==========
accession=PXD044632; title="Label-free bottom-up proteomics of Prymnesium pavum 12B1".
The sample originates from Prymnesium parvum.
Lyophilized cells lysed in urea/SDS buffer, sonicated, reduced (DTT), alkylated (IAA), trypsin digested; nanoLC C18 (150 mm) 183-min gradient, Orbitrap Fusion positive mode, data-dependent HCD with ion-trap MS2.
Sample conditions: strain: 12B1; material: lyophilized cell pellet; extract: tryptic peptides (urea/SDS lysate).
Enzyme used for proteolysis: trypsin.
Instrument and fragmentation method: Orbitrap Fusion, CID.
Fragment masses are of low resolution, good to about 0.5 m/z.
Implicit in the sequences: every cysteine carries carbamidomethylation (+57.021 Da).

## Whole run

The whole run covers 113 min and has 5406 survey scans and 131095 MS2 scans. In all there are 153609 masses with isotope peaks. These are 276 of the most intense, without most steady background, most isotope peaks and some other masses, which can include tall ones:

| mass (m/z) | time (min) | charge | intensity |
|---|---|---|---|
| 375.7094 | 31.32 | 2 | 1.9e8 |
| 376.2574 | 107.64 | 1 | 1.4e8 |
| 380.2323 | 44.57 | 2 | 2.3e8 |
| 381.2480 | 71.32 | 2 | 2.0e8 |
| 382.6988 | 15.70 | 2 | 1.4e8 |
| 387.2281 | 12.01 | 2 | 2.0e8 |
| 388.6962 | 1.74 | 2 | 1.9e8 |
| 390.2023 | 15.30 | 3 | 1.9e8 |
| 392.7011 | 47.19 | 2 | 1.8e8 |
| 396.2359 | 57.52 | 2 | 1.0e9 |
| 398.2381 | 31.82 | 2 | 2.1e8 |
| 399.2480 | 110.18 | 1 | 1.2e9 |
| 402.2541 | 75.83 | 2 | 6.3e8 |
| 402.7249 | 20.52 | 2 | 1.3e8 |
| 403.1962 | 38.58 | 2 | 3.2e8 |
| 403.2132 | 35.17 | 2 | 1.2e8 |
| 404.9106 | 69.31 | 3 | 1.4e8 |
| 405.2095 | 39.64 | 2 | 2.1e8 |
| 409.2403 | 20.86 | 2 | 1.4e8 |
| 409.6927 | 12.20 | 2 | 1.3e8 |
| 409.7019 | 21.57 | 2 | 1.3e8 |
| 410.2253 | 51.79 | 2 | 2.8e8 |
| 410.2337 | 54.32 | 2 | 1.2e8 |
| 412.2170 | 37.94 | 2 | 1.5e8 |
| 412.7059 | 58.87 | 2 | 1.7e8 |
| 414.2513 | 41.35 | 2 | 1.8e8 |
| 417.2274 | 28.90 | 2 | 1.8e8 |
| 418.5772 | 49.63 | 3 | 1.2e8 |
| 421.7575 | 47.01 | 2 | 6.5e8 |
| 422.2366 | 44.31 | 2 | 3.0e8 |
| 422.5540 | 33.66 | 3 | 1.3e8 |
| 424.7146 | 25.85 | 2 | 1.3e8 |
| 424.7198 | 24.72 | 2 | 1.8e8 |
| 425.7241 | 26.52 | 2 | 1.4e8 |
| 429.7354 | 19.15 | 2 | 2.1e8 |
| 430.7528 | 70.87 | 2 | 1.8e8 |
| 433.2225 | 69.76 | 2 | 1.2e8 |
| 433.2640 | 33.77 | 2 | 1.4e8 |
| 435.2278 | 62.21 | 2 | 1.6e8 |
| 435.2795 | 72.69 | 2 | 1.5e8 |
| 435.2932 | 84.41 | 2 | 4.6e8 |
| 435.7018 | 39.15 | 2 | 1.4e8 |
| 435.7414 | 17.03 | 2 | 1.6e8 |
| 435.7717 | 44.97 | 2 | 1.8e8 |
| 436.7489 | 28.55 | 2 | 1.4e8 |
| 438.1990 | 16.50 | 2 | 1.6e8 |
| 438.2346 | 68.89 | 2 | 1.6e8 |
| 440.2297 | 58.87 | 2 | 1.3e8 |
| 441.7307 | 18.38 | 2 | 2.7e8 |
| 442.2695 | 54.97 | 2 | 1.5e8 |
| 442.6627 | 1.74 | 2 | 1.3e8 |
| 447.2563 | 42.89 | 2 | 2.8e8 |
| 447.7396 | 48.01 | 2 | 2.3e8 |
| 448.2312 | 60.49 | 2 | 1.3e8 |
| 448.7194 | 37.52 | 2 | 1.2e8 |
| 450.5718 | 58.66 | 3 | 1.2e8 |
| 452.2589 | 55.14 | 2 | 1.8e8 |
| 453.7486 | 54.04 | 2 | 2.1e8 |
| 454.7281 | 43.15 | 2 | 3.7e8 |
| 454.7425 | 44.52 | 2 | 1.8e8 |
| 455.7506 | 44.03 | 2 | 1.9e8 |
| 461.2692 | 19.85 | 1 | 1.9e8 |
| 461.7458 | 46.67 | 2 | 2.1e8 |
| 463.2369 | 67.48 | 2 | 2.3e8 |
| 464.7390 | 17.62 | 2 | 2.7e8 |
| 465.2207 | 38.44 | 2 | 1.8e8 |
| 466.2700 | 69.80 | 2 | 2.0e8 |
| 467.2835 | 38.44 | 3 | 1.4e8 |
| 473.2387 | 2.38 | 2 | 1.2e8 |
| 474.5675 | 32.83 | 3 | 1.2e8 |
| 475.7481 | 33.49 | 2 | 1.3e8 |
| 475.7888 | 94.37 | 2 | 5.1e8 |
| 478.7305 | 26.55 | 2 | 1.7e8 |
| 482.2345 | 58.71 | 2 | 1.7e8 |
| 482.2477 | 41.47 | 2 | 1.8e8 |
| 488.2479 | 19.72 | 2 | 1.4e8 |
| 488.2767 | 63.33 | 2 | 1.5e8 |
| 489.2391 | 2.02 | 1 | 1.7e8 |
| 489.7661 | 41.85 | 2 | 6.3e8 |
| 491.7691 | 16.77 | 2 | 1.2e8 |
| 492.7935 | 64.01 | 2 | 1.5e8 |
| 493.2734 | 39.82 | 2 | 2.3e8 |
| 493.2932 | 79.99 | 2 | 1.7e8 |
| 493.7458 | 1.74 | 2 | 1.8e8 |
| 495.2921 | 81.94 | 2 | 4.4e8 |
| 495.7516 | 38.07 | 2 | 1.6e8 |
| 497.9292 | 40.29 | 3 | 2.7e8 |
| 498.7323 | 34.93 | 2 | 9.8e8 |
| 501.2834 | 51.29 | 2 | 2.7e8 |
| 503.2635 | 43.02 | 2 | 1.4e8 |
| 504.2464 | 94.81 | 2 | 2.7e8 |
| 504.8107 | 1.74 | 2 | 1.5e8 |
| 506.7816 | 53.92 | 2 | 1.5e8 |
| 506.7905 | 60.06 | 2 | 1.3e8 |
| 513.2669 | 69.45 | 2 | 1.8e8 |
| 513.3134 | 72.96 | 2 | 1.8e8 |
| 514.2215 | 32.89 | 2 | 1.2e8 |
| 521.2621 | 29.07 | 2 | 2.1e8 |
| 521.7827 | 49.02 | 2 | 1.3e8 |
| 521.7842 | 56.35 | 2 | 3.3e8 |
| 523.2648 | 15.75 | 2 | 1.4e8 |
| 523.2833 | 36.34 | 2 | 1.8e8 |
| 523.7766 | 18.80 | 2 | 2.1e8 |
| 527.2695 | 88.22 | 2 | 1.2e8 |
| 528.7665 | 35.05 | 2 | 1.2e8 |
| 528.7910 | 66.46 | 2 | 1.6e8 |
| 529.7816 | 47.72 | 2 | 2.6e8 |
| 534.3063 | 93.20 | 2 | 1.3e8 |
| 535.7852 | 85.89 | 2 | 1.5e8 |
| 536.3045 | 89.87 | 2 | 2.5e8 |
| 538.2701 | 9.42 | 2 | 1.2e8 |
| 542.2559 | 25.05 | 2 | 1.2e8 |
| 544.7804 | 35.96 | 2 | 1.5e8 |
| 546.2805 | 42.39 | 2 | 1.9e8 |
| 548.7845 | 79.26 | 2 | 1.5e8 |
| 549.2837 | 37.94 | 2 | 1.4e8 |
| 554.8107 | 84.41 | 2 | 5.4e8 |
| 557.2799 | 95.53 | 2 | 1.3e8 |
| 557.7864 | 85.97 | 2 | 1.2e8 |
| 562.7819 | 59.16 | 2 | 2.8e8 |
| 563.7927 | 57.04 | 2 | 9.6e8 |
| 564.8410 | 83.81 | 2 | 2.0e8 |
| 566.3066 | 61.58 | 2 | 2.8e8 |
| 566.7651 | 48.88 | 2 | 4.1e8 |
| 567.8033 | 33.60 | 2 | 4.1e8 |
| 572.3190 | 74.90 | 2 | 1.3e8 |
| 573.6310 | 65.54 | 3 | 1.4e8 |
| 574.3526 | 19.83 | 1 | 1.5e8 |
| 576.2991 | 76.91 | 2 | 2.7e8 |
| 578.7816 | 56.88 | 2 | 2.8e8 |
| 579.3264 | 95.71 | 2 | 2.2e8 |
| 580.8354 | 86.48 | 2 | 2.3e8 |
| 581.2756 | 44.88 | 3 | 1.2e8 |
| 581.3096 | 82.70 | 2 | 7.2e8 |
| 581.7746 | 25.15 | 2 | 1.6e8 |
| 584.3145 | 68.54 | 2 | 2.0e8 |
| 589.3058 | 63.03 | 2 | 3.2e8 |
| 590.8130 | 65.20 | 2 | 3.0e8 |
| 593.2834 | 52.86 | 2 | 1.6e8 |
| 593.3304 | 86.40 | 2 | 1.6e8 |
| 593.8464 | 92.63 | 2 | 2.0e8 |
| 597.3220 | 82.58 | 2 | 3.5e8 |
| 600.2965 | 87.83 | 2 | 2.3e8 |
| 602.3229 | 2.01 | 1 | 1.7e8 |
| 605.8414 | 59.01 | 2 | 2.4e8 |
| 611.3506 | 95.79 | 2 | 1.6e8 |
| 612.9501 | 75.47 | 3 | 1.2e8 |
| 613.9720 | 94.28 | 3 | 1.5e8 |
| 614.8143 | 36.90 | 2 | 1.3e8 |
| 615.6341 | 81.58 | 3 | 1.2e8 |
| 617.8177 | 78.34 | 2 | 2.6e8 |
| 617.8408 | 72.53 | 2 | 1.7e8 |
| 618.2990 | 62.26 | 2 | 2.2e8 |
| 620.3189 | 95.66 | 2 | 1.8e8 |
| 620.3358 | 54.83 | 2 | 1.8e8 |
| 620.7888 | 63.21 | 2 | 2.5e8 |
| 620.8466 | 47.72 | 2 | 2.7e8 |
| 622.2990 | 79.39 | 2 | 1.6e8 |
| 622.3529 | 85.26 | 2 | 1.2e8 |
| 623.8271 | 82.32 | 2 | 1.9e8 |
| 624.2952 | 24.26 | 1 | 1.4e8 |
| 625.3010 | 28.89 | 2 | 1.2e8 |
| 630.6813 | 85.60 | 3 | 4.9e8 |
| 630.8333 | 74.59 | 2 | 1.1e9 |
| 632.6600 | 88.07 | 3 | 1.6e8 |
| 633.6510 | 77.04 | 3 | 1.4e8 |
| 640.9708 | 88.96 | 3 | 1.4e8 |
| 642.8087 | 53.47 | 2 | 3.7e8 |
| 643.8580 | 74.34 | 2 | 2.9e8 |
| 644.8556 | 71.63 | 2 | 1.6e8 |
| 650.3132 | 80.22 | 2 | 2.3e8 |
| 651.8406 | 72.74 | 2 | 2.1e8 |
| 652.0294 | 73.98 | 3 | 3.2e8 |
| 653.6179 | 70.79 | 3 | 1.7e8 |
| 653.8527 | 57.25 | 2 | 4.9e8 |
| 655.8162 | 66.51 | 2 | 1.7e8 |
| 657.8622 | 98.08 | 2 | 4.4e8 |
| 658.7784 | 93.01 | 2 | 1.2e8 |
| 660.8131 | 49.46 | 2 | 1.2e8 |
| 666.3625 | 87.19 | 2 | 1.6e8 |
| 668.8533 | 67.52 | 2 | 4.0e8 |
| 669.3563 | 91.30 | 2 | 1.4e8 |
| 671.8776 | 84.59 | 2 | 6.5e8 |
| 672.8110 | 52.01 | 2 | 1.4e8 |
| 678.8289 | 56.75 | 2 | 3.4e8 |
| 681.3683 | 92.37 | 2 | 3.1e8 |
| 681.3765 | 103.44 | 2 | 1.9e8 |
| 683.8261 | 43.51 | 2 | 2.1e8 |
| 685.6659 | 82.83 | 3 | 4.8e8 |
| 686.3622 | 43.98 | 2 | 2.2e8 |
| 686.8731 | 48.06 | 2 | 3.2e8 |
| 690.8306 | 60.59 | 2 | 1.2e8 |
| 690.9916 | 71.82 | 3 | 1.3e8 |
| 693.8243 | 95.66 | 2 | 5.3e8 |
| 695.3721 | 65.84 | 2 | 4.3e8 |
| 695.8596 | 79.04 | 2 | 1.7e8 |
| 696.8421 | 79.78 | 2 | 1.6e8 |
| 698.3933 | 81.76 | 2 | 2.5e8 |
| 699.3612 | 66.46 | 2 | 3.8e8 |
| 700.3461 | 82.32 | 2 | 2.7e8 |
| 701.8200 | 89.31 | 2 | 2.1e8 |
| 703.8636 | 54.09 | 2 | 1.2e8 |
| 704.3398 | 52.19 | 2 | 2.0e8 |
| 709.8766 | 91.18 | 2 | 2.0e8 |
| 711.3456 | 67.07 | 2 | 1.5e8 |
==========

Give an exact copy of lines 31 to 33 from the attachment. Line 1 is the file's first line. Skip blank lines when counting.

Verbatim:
| 409.2403 | 20.86 | 2 | 1.4e8 |
| 409.6927 | 12.20 | 2 | 1.3e8 |
| 409.7019 | 21.57 | 2 | 1.3e8 |